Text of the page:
Zika Virus

As Floridians and travelers become increasingly concerned about the Zika virus, the Florida Department of Health established a Zika Hotline in February of 2016 and has partnered with the Department’s Poison Control Centers to allow the health professionals staffing the Centers to handle these calls. If you have questions about Zika, read the information below or call Florida’s Zika Hotline directly at 855-622-6735.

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What is the Zika virus?

Zika virus disease is caused by the Zika virus, which is spread to people primarily through the bite of an infected mosquito (Aedes aegypti and Aedes albopictus). The illness is usually mild with symptoms lasting up to a week, and many people do not have symptoms or will have only mild symptoms. However, Zika virus infection during pregnancy can cause a serious birth defect called microcephaly and other severe brain defects.

For more detailed information about Zika, call the Zika hotline at 855-622-6735 or visit the Centers for Disease Control and Prevention website or the Florida Department of Health Zika page.

What are the symptoms of the Zika virus infection?

The most common symptoms of the Zika virus are fever, rash, joint pain, and red eyes. Other symptoms include muscle pain and headache. Many people infected with Zika won’t have symptoms or will have mild symptoms, which can last for several days to a week.

For more detailed information about Zika, call the Zika hotline at 855-622-6735 or visit the Centers for Disease Control and Prevention website or the Florida Department of Health Zika page.

How do people get infected with Zika?

Zika is spread to people primarily through the bite of an infected Aedes species mosquito (Aedes aegypti and Aedes albopictus). A pregnant woman can pass Zika to her fetus during pregnancy or around the time of birth. Also, a person with Zika can pass it to his or her sex partners. We encourage people who have traveled to or live in places with Zika to protect themselves by preventing mosquito bites and sexual transmission of Zika.

For more detailed information about Zika, call the Zika hotline at 855-622-6735 or visit the Centers for Disease Control and Prevention website or the Florida Department of Health Zika page.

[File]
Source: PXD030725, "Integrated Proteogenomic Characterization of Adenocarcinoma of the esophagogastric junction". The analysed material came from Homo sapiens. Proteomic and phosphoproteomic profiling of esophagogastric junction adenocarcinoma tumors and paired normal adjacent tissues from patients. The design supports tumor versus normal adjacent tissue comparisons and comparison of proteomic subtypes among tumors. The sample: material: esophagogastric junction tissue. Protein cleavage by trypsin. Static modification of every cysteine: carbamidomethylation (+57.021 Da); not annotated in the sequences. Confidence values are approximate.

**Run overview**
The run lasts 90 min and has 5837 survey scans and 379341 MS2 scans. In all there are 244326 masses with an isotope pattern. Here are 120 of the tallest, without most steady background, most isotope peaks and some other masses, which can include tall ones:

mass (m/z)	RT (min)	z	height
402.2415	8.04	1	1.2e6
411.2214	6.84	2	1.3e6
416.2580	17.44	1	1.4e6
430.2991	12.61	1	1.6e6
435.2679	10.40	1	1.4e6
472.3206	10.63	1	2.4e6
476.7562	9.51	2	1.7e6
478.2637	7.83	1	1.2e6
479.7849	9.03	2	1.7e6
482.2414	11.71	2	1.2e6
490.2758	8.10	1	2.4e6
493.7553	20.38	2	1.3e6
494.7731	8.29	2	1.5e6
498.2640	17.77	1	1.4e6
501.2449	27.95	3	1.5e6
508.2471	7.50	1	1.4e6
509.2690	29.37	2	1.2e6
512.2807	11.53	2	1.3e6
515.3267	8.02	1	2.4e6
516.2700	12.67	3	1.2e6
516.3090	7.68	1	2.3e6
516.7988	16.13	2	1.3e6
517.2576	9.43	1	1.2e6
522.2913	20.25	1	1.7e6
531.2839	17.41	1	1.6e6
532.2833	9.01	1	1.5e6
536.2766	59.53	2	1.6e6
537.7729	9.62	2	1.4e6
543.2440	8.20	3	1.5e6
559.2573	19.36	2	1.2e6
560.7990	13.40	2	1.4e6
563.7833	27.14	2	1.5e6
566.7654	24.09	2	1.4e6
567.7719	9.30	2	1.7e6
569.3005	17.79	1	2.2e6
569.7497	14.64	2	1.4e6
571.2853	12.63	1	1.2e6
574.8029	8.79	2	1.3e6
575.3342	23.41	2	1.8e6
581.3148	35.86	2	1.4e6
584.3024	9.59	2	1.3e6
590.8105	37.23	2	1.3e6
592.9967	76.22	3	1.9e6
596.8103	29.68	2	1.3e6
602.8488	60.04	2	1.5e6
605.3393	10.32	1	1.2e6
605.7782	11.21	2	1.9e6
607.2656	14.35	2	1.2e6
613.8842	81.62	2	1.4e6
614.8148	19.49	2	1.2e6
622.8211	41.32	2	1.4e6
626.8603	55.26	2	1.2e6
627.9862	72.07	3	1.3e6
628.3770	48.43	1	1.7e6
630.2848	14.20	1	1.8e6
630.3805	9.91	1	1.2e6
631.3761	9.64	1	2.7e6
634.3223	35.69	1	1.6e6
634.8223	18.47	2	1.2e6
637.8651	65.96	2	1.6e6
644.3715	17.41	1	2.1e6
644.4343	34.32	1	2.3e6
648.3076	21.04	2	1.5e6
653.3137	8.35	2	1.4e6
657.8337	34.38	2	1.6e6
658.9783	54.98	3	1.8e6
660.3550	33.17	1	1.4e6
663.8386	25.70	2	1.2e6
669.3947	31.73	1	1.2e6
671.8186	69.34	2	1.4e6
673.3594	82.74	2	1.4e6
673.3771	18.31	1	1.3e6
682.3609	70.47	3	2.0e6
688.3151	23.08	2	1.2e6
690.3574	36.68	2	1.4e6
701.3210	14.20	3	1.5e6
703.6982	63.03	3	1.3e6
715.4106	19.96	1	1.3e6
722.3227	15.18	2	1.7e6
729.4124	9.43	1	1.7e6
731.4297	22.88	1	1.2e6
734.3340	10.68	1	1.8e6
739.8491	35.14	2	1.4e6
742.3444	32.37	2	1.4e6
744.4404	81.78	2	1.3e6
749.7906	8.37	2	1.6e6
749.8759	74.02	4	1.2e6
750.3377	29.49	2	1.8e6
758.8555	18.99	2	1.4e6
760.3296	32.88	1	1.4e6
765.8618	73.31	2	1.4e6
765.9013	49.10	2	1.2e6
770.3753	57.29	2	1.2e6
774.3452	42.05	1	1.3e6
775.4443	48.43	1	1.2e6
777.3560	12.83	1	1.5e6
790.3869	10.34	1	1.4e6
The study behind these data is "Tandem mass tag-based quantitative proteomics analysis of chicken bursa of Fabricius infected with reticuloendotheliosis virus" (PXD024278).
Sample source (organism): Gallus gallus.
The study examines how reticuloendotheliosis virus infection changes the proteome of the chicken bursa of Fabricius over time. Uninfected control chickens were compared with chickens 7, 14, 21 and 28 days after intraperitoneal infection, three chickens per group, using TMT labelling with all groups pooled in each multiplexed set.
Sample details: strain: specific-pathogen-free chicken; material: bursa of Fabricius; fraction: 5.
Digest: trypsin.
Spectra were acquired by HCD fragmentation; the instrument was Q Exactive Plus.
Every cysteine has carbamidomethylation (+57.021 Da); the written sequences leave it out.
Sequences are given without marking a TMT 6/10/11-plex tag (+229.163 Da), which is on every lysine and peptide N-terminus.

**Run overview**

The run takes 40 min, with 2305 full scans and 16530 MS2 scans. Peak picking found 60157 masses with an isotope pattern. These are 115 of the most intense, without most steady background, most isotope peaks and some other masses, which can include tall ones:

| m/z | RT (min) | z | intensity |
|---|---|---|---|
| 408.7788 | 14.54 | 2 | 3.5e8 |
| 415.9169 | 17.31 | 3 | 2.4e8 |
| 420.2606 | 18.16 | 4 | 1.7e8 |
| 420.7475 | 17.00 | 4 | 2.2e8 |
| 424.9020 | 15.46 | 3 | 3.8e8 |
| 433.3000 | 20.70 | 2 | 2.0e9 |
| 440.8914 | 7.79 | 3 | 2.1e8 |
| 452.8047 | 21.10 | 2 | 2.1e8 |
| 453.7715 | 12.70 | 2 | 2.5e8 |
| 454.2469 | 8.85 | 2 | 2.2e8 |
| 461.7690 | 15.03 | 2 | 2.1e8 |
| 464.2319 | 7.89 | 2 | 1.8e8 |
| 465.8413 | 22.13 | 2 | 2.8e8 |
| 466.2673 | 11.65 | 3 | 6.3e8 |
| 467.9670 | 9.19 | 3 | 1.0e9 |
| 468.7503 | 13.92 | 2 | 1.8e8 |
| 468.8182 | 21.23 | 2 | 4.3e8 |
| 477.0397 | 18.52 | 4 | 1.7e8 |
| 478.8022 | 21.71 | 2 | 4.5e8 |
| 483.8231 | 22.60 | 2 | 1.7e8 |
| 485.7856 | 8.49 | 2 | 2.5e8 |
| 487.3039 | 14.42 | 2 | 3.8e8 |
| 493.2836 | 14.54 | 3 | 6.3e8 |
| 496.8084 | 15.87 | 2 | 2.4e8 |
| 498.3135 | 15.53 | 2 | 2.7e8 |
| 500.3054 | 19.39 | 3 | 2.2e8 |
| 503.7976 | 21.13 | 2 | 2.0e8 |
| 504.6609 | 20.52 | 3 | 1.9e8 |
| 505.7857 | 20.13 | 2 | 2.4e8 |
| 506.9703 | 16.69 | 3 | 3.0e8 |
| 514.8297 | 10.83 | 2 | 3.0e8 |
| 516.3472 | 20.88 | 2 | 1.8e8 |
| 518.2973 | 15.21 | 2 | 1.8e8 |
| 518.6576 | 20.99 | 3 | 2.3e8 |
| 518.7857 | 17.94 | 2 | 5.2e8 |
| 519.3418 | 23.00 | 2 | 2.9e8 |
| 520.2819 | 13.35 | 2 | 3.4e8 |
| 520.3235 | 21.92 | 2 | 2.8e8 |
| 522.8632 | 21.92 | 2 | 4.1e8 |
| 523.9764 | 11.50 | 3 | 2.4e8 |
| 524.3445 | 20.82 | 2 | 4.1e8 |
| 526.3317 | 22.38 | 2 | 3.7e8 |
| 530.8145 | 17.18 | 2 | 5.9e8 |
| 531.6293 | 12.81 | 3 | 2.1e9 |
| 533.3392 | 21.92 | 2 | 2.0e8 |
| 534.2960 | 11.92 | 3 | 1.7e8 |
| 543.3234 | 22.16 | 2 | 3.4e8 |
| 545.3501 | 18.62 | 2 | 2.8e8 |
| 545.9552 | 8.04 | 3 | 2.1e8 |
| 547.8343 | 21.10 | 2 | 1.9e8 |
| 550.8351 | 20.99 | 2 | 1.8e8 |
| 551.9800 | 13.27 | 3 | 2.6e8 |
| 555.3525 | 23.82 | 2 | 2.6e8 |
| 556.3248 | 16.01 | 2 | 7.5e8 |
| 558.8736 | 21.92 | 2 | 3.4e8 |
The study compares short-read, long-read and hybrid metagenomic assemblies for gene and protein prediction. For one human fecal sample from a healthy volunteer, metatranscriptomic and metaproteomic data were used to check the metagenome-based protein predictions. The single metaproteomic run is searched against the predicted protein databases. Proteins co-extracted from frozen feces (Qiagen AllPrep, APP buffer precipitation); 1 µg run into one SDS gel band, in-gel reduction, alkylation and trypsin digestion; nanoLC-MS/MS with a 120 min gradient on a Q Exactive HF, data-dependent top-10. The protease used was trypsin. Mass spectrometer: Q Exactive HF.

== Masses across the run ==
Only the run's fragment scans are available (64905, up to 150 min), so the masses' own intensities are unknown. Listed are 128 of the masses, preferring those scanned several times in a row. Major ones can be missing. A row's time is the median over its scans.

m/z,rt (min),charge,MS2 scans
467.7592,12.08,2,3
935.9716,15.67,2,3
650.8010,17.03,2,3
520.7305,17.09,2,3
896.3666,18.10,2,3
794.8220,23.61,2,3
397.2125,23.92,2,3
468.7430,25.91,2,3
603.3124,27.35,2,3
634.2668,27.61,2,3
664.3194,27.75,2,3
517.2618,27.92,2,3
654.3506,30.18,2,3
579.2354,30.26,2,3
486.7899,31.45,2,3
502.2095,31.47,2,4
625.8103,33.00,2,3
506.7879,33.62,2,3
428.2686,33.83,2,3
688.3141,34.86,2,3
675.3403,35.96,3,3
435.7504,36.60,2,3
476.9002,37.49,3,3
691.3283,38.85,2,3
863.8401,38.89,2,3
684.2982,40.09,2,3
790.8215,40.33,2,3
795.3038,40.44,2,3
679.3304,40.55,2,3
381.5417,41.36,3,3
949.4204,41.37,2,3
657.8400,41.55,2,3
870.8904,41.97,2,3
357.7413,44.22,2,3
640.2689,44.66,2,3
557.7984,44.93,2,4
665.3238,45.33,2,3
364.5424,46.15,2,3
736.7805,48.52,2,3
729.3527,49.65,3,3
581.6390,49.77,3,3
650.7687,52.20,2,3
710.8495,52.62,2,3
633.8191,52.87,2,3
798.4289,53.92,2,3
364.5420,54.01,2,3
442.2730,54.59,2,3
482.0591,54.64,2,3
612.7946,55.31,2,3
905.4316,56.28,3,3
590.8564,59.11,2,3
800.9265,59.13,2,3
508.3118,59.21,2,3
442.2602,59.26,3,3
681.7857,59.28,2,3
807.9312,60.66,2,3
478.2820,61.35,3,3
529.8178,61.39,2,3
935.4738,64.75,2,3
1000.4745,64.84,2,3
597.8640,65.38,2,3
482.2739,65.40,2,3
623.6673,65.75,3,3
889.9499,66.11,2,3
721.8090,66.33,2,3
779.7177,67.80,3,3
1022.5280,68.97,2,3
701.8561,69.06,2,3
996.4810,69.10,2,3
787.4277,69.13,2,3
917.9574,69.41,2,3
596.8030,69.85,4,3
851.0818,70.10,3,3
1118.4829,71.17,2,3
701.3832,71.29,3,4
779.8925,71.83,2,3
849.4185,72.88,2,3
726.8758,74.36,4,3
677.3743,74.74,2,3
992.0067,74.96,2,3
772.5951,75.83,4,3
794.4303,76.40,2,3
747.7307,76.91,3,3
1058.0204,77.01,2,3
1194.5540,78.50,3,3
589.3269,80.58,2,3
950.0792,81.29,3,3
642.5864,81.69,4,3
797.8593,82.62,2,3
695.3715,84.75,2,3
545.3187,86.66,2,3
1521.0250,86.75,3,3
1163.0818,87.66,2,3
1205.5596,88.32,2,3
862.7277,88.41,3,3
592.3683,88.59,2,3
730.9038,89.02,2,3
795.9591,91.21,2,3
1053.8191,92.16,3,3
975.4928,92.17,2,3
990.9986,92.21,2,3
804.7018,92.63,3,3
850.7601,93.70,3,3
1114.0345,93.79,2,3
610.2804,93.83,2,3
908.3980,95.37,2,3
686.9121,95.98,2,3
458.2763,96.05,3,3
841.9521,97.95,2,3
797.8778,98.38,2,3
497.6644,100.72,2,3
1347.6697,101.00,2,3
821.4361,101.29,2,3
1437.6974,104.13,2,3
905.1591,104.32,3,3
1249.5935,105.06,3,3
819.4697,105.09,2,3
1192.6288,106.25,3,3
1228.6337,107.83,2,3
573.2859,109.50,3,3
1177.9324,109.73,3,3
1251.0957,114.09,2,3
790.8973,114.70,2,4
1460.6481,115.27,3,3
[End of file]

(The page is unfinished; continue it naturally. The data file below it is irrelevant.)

What can I do to prevent mosquito-borne Zika?

Although Zika can be spread by a person infected with Zika to his or her sex partners, you can also be infected by mosquito bites. The best way to prevent Zika is to protect yourself and your family from mosquito bites.

  • Use Insect Repellent
    • Apply a DEET-containing insect repellent when outdoors.
    • Always follow the product label instructions.
    • Shower in between applications.
    • Do NOT use on children under 2 months of age.
    • Apply it to your hands and then apply to child’s face.
    • If you are also using sunscreen, apply sunscreen first and insect repellent second.
  • Wear long sleeves and long pants.
    • Treat items such a boots, pants, socks, and tents, with permethrin or buy permethrin-treated clothing and gear.
      • Permethrin-treated clothing will protect you after multiple washings. See product information for specifics.
      • If treating the items yourself, follow product instructions.
      • Do not use permethrin products directly on skin.
    • Remove standing water in your yard.
    • Sleep under a mosquito bed net if air conditioned or screened rooms are not available or if sleeping outdoors.

For more detailed information about Zika, call the Zika hotline at 855-622-6735 or visit the Centers for Disease Control and Prevention website or the Florida Department of Health Zika page.

Can I use insect repellent on children and babies?

Here are some helpful tips from the American Academy of Pediatrics on how to safely use insect repellent on children and babies: 

  • Parents should read and follow repellent product instructions carefully.
  • Products should be applied to clothing and exposed skin only.
  • Do not apply insect repellent onto a child’s hands, eyes, mouth, or cut/irritated skin.
    • Adults: Spray insect repellent onto your hands and then apply to a child’s face.
  • Spray formulations should be applied outdoors to minimize inhalant exposure.
  • Combination sunscreen/insect repellent products should be avoided because sunscreen. needs to be reapplied every two hours, but the insect repellent should not be reapplied.
  • Use insect repellents containing DEET when needed.
  • The current AAP and CDC recommendation for children older than 2 months of age is to use 10% to 30% DEET. DEET should not be used on children younger than 2 months of age.
  • The effectiveness is similar for 10% to 30% DEET but the duration of effect varies. Ten percent DEET provides protection for about 2 hours, and 30% protects for about 5 hours. Choose the lowest concentration that will provide the required length of coverage.
  • The concentration of DEET varies significantly from product to product, so read the label of any product you purchase. Children should wash off repellents when they return indoors.
  • As an alternative to DEET, picaridin has become available in the U.S. in concentrations of 5% to10%.
  • Do not use products containing oil of lemon eucalyptus (OLE) or para-menthane diol (PMD) on children under 3 years old.
  • When children return indoors, the skin should be washed with soap and water.

For more detailed information about Zika, call the Zika hotline at 855-622-6735 or visit the Centers for Disease Control and Prevention website or the Florida Department of Health Zika page.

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